In previous posts on my to-do lists and how I organize my life, I’ve talked about my master to-do list. This, and many of my other productivity practices, come from a book called Getting Things Done by David Allen (also know as GTD…Allen’s productivity ways have a bit of a cult-like following). For people, like me, who organize themselves in a linear/logical way, I highly recommend the read. It’s been years since I read it back at SFU (thanks Chris Koch for the recommendation) but here are some of the principles that I still use:
- Brain dump. Every once in a while, give yourself time to write down everything that is on your mind that you have to do/want to do/have ideas about. The idea is to get things out of your head and free up the time you spend running things over and over again in your mind in order to remember. (From the GTD website: Your mind is for having ideas, not holding them”)
- Categorize your to-dos. For the things on your plate that you want to accomplish in this moment, identify the next action that needs to be taken. Be specific. The categories I use are: send #email, make #call, #read, #write, take action on the #web, take action #offline on my computer, #do something at home off my computer, run an #errand, and #waitingfor (things I don’t have to do, but are waiting for from others).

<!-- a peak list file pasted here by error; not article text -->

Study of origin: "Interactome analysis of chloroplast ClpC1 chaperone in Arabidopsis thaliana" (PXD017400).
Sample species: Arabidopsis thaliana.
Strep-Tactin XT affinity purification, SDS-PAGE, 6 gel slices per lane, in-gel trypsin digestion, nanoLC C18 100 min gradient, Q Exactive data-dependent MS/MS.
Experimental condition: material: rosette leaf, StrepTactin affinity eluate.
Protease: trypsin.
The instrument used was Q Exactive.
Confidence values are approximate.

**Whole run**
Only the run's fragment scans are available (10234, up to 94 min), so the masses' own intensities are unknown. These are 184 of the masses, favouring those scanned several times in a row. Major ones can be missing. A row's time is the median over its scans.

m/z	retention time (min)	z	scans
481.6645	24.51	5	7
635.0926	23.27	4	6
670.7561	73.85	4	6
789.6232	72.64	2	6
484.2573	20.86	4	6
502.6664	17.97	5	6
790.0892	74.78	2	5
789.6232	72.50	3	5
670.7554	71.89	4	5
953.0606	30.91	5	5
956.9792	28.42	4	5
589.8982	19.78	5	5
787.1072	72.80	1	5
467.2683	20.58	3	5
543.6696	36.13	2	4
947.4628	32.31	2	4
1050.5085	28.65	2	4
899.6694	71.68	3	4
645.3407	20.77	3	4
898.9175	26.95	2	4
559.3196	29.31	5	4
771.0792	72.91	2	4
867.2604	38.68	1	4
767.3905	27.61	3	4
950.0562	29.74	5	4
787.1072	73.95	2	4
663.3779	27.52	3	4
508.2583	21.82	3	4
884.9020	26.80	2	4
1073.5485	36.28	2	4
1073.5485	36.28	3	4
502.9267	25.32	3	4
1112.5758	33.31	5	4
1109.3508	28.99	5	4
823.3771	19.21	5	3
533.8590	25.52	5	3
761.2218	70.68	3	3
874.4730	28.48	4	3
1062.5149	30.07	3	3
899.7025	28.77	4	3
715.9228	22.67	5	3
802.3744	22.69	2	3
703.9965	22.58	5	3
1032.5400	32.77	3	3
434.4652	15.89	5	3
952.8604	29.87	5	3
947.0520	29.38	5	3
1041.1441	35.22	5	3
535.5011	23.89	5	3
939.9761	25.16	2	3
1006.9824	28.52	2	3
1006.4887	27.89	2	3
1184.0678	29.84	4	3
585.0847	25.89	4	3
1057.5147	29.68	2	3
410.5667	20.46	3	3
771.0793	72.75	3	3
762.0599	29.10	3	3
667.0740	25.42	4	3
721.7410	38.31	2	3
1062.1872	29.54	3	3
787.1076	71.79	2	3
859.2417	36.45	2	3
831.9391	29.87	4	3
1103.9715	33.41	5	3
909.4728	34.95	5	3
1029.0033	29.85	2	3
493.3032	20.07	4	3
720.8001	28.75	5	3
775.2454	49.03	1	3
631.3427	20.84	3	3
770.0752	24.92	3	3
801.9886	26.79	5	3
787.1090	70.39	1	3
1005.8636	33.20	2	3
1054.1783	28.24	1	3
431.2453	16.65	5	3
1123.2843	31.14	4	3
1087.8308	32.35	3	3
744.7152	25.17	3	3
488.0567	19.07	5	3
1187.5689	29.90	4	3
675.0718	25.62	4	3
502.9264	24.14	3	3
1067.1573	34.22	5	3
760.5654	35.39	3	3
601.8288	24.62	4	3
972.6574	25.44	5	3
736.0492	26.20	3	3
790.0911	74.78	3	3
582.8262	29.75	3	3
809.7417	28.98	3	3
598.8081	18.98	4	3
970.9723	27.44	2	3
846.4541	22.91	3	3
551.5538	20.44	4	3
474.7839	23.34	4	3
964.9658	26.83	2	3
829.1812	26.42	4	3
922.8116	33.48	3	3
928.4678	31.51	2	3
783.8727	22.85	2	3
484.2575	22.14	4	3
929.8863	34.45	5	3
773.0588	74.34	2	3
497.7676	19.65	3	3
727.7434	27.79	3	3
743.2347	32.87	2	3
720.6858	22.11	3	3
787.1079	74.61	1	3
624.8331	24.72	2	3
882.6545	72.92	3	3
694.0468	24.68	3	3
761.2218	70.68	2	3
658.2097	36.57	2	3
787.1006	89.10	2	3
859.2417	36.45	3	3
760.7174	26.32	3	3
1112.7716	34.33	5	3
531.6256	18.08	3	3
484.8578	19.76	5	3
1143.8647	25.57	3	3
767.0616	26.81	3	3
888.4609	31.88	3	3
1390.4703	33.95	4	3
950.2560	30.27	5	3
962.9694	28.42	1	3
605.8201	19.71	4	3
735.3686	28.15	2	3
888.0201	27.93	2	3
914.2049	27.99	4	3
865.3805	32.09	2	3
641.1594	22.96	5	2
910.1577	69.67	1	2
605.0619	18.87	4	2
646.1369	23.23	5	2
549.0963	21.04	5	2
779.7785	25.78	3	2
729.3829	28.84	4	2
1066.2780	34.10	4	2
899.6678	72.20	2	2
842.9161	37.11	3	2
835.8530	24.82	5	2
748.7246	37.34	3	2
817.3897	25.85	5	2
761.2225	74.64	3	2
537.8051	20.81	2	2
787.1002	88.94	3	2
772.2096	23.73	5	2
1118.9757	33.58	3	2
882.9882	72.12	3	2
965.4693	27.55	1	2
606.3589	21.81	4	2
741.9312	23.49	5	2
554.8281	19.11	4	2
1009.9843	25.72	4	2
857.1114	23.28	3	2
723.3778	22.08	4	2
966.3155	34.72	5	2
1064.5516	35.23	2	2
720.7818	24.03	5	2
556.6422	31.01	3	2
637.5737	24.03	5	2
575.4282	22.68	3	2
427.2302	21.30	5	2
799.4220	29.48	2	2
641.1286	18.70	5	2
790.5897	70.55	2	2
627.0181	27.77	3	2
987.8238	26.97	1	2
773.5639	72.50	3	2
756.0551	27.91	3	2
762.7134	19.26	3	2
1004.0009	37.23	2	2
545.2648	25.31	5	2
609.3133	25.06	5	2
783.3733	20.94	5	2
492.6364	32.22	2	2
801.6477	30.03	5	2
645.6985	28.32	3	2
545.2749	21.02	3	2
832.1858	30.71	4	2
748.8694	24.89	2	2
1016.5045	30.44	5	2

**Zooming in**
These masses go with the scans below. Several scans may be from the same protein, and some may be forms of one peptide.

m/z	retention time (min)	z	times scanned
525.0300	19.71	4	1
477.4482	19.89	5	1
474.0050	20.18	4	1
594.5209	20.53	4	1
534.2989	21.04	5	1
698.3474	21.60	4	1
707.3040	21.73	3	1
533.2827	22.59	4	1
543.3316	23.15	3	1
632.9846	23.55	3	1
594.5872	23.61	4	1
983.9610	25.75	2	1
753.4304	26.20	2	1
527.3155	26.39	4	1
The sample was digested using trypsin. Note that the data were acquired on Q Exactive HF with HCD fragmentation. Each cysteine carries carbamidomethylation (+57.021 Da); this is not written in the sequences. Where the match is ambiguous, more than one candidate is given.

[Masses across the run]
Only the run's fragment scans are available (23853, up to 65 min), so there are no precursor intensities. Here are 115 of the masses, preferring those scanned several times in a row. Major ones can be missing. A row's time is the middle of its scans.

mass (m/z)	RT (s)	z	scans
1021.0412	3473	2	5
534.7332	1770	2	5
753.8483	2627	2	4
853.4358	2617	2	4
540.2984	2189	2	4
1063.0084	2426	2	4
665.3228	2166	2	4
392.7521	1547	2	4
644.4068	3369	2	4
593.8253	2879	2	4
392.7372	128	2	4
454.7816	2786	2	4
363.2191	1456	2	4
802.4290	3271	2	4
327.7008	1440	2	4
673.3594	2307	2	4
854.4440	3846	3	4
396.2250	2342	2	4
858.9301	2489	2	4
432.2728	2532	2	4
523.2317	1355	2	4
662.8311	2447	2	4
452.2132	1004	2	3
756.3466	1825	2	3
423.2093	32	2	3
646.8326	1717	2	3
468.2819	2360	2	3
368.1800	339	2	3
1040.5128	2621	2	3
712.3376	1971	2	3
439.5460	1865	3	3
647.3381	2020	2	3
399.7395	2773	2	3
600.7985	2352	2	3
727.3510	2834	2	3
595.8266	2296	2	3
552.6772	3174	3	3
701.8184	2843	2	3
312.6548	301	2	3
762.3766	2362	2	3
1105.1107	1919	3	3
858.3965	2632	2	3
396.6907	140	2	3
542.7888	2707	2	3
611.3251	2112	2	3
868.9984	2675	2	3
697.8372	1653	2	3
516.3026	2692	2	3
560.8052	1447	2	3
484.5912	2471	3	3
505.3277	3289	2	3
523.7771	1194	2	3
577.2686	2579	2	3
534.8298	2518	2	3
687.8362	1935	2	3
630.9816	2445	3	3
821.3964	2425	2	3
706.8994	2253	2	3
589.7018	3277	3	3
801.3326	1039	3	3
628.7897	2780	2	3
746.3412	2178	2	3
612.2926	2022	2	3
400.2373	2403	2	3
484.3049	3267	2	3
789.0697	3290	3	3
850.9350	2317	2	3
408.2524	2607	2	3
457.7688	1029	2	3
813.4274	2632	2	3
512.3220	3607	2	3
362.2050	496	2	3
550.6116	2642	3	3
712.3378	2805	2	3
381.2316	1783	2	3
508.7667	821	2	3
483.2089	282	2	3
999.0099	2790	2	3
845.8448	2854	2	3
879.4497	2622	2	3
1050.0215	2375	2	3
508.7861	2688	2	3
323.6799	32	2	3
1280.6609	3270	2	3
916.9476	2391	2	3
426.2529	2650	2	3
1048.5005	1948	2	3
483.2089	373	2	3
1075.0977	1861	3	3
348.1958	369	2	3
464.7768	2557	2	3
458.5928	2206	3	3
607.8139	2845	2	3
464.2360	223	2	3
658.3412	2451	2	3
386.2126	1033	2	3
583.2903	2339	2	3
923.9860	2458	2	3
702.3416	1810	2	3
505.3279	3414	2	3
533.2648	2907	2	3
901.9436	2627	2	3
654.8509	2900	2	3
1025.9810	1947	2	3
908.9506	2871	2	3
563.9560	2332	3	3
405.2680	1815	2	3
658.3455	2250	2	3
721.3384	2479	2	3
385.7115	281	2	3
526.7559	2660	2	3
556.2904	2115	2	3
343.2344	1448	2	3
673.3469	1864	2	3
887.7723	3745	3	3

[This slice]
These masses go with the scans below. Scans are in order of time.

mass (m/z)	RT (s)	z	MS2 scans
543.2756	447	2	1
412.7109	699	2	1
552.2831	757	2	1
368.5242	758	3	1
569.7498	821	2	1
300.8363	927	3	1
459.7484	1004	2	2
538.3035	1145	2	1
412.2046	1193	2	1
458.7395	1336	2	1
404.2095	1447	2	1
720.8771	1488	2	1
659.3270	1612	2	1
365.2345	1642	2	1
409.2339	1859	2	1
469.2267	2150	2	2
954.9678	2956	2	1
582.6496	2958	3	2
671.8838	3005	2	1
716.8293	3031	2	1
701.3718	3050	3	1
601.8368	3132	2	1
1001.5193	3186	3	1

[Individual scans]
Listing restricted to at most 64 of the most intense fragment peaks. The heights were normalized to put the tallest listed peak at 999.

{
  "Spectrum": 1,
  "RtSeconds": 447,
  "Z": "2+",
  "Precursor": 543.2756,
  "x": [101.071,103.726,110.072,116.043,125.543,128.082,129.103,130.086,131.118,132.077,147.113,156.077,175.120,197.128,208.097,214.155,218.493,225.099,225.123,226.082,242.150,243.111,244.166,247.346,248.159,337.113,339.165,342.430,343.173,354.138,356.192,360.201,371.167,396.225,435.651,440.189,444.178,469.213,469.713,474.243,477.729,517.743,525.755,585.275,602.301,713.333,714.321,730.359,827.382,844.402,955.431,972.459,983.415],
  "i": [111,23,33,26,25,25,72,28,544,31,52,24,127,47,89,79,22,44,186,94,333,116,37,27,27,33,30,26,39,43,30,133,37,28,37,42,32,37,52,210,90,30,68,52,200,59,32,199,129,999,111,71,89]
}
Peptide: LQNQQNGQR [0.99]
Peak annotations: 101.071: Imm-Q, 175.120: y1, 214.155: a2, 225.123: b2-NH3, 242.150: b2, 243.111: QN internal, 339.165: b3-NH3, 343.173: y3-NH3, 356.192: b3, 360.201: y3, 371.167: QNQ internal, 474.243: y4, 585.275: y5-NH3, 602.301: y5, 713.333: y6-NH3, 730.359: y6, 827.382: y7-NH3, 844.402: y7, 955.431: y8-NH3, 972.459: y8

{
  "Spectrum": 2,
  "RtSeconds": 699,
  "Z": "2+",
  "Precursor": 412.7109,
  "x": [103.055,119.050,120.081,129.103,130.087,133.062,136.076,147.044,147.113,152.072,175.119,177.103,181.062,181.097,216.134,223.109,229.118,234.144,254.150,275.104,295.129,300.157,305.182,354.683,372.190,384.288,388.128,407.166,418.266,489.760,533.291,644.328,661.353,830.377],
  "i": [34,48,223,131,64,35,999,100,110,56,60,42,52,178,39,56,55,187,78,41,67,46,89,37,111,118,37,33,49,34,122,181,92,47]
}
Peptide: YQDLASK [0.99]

To keep this all organized, I use Workflowy. This is a website/app that allows you to create really long to-do lists, with multiple bullet levels that you can expand/contract/click on. You can use #hashtags (as above) to tag items on the list. And if you are working with others, you can @people for things to show up on their lists. It’s like the Twitter of to-do lists.
Here’s a glimpse of what it looks like:
And what it looks like when I click on a tag:
I love Workflowy because of how simple and clean it is. When you click on a tag or a list heading, everything unrelated disappears. It’s really beautiful.